Ihla Grande and Paraty
01.06.2009 21 °C
My attempt to have a break from Rio and find something a bit different has led me through Ihla Grande, the`Big Island´, and Paraty, a town on the coast four hours south of Rio. Both have shown me extremely diverse tropical environments and given me a wealth of wierd experiences. Before rushing on I´ll begin where I left off, on my last day before leaving Rio. By the way I have a few gaps to fill in uploading photos, but I´ll try and do this over the next few days.
Having some time to kill in the morning, I went to tick off another item on the to-do list and visited the Botanical Gardens. There are spectacular plants here from all over the world, and even some exotic wildlife, including little howler monkeys.
I met up with some people from the Rio couchsurfing community in the afternoon. We went to see an Yves Saint Laurent retrospective at a cultural centre, before a show at a local theatre by the famous samba singer, Martinho da Velha. He was backed by some great musicians who had their own solo spots in between songs. It was quite a show and everyone left smiling following lots of jiggling and handclapping.
I took an exhilerating speedboat ride to Ihla Grande. Until you get close up it looks entirely green. There are no cars, and no banks on Ihla Grande. Getting fom one point to another generally has to be done by boat, as so much of the island is thick with forest and rocks. It is however surprisingly tourist friendly and there are some quite fancy restaurants and hotels close to the shore. The beaches are something pretty special.
This is possibly the most beautful Brazilian beach I´ve seen so far, and much more chilled out than those in Rio - the advantage being that on Ihla Grande the beaches are completely safe. You don´t get mobbed by people trying to sell you stuff either. Just explore and laze in the sun. I did unfortunately experience the worst sunburn I´ve had in a long time after returning, but it was worth it, and hey I may even have a tan when I return to England.
I had to include this last picture of a dog just to give me an excuse to talk about the South American dogs. They´re kind of wild dogs which you might suppose would make them dangerous, but they´re so relaxed and so free. It makes me even more sorry for dogs in England who get neutered or spayed, kept in small apartments, and taken out on token walks every now and then. Then again I don´t think animal health care or pet protection is likely to be very well organised over here, and some wild dogs probably cause trouble every now and then. Well thats enough animal rights for now. I haven´t had my rabies jab so I should probably be careful, but they´re so cute! Ere boy. Ooos bootiful? Resrooaarr. Resrooarr bootiful...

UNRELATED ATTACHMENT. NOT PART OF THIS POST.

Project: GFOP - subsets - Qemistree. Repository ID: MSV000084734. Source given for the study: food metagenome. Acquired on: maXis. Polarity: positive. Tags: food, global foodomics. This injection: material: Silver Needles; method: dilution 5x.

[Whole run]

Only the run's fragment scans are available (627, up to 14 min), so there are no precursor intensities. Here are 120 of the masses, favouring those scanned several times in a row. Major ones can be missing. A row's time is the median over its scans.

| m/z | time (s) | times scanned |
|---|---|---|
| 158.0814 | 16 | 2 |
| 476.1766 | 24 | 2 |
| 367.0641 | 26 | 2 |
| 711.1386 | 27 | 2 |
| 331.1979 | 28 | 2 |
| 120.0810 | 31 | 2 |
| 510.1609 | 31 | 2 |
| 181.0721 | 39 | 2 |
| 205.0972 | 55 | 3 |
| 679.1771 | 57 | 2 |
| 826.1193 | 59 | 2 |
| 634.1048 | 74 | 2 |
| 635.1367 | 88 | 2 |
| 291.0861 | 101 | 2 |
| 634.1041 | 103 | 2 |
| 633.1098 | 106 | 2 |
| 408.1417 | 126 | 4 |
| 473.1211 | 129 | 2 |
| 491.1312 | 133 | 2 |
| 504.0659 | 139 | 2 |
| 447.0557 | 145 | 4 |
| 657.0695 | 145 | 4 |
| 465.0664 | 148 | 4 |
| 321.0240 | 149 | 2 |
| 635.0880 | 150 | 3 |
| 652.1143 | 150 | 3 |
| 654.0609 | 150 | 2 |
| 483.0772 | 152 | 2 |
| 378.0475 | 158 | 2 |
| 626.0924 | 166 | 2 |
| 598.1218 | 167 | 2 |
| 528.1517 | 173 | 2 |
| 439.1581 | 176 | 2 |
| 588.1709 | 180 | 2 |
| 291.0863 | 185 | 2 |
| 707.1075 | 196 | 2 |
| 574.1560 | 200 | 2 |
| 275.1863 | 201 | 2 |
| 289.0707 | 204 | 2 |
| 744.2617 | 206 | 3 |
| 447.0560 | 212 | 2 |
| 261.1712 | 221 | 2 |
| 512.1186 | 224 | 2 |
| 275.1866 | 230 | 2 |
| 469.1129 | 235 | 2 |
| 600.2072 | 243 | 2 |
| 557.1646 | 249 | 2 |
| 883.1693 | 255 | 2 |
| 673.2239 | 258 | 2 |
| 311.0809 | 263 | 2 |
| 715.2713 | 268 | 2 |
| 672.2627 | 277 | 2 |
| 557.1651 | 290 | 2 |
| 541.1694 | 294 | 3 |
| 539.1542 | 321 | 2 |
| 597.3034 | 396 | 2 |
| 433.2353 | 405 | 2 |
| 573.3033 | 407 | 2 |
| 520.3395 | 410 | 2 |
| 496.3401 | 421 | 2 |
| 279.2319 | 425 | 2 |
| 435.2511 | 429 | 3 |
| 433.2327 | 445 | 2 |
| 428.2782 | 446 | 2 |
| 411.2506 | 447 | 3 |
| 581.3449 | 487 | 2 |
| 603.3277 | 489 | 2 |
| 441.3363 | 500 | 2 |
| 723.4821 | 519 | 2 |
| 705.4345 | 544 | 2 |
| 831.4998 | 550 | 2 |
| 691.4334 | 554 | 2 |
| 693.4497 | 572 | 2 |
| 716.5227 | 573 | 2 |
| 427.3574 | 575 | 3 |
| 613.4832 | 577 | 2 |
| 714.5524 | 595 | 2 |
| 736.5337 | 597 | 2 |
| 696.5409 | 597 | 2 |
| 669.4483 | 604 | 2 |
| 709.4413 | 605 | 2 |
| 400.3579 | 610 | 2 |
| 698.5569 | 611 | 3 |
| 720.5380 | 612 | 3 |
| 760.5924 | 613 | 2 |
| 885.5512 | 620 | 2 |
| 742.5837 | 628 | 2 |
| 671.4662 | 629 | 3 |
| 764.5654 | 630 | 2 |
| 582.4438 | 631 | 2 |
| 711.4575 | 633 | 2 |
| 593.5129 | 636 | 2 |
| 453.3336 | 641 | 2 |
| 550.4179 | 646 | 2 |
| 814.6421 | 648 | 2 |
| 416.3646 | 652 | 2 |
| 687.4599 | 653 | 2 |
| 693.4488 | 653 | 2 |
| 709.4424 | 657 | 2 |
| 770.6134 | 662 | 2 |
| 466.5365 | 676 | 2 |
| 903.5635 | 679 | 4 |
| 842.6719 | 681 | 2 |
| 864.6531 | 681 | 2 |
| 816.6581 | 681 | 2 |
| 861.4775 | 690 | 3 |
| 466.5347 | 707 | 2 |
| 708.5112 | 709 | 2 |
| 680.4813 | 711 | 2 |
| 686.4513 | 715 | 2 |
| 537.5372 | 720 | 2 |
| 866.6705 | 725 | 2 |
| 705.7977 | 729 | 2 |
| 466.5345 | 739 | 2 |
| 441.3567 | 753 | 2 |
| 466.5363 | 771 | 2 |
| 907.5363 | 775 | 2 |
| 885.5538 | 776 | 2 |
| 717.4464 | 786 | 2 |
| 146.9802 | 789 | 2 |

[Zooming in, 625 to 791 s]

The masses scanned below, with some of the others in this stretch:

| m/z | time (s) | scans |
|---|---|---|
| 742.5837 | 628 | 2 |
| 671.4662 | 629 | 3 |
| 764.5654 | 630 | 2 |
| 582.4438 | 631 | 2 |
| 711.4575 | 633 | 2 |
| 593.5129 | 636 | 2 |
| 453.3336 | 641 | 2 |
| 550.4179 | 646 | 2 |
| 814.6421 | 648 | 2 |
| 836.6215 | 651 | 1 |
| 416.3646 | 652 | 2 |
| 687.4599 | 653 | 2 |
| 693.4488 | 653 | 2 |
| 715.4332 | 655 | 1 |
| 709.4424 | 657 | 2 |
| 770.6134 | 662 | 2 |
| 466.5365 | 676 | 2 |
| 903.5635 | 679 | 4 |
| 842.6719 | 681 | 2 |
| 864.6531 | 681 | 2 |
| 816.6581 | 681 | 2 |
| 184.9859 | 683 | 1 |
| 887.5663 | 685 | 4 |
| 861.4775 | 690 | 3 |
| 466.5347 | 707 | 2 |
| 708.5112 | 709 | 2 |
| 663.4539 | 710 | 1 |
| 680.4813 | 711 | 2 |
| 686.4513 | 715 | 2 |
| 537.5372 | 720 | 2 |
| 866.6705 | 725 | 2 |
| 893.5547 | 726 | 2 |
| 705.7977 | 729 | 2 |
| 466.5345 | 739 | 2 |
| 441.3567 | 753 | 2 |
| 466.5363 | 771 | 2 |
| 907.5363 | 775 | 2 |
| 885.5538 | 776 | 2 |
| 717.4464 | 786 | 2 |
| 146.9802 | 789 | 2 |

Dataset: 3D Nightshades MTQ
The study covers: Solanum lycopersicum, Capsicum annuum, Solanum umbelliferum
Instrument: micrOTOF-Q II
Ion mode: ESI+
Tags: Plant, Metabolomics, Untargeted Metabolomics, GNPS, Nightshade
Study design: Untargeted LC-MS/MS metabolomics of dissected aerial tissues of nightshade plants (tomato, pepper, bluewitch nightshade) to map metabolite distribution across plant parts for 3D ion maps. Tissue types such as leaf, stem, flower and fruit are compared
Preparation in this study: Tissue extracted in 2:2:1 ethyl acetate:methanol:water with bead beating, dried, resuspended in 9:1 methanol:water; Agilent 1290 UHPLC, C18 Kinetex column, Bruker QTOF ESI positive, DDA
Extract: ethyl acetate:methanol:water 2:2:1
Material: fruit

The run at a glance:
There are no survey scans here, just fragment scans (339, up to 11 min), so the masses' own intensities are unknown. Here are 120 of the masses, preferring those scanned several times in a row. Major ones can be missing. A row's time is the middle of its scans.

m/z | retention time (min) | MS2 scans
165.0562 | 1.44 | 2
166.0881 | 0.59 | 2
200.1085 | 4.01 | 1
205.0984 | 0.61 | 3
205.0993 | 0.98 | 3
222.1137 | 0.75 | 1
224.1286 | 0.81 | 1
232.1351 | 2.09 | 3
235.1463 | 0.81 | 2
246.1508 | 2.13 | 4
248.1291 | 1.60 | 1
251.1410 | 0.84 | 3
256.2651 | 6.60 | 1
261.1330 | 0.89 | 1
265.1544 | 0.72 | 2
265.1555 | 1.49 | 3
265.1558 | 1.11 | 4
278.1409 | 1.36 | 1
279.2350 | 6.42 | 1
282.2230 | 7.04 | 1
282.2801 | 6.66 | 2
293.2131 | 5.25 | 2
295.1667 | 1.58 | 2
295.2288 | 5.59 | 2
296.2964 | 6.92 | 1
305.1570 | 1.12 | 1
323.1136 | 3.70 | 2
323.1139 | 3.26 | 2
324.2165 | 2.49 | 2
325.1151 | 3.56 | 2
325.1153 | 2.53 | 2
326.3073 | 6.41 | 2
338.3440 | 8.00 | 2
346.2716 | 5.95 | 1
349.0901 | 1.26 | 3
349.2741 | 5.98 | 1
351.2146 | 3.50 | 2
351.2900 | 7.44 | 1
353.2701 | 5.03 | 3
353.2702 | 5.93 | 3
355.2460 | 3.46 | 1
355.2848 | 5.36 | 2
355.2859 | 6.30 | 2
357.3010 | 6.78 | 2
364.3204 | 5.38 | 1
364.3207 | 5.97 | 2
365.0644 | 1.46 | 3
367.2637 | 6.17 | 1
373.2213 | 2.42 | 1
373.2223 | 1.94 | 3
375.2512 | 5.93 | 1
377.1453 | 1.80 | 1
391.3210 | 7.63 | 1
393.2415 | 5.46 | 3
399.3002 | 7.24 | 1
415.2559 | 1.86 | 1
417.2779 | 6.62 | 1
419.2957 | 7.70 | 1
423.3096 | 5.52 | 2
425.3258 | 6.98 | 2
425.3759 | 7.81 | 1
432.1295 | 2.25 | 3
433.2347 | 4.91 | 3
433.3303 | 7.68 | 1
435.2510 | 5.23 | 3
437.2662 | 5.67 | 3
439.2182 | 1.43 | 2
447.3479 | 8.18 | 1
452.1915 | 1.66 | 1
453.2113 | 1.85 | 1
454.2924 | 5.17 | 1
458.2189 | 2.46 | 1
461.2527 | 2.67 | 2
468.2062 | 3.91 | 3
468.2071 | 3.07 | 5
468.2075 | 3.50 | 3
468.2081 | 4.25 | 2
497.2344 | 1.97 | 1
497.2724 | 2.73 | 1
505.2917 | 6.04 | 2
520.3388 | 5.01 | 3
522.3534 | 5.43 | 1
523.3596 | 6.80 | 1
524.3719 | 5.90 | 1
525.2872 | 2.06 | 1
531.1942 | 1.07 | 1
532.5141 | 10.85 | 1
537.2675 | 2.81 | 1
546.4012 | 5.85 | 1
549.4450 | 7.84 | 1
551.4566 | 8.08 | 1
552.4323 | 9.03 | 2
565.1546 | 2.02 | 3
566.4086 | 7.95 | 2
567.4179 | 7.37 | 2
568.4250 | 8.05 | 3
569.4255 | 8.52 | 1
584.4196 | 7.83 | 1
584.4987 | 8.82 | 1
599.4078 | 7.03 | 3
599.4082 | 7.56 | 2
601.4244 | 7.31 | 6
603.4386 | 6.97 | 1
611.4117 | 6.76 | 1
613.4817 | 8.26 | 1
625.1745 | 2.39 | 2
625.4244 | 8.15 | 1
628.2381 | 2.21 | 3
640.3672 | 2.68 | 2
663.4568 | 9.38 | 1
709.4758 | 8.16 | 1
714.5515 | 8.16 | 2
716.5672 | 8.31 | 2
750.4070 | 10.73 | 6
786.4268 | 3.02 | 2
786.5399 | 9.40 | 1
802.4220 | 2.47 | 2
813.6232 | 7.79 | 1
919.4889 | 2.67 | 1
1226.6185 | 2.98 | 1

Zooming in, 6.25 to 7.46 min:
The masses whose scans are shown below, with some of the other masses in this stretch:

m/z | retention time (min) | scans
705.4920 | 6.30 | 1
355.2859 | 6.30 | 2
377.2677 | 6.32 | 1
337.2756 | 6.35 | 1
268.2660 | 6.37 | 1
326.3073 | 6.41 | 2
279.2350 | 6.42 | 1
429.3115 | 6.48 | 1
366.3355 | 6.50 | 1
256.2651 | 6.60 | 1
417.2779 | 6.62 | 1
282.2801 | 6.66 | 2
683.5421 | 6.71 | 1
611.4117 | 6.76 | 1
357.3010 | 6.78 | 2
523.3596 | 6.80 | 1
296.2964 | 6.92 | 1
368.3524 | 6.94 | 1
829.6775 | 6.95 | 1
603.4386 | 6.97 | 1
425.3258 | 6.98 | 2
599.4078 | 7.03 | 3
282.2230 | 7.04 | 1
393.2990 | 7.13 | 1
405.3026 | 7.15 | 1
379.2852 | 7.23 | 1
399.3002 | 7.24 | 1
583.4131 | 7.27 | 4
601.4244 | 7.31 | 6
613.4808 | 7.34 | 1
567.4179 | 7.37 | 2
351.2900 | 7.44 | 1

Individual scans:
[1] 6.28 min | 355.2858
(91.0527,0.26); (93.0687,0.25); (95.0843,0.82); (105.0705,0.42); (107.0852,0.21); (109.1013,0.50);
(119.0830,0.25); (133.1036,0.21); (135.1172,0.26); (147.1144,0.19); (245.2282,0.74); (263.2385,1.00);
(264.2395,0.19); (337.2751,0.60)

For my second full day on the island I had to suffer the double whammy of terrential rainfall and a grizzly hangover (caparinhas again). I did somehow though drag myself round some of the main historical sites, including the ruins of the old prison which was dynamited in the 1960s, and the aqueduct which still serves the town.
The rain and grey skies continued for the day of my arrival in Paraty, and throughout my first full day. It was grim. The Sereia do Mar Hostel, recommended to me by my friend Eva in Rio, is a great place. But I felt trapped by the weather and unable to appreciate the supposed tropical paradise in which I found myself. I hid my nose in a book and plotted my escape. I would give Paraty one more day to impress, and then I would be out of here. The next day a few of us took an excursion to a cachaça brewery (that´s the sugary liquor they put in the caparinhas) and a waterfall, Cachoeira do Taboga. What makes this waterfall special is that you can slide straight down it on your bum at high speed. It doesn´t really look that safe, but hey everyone else was doing it. It was great fun and just the spirit lifter I needed.
On Tuesday morning, when I had planned to make my escape to Rio, suddenly the sun came out, the sky cleared up, and all of a sudden Paraty took on a whole new atmosphere. I still intended to leave in the afternoon, but made sure I did a quick tour of the historical centre of town before returning to the hostel. Paraty is an important part of the old gold and diamond mining route. Much of the wealth was taken back to Portugul, but a lot of it made its way to England and helped finance the Industrial Revolution. The centre of town here, as with other towns on the route such as Ouro Preto and Diamente, has the look of a quaint old European town formerly booming with riches.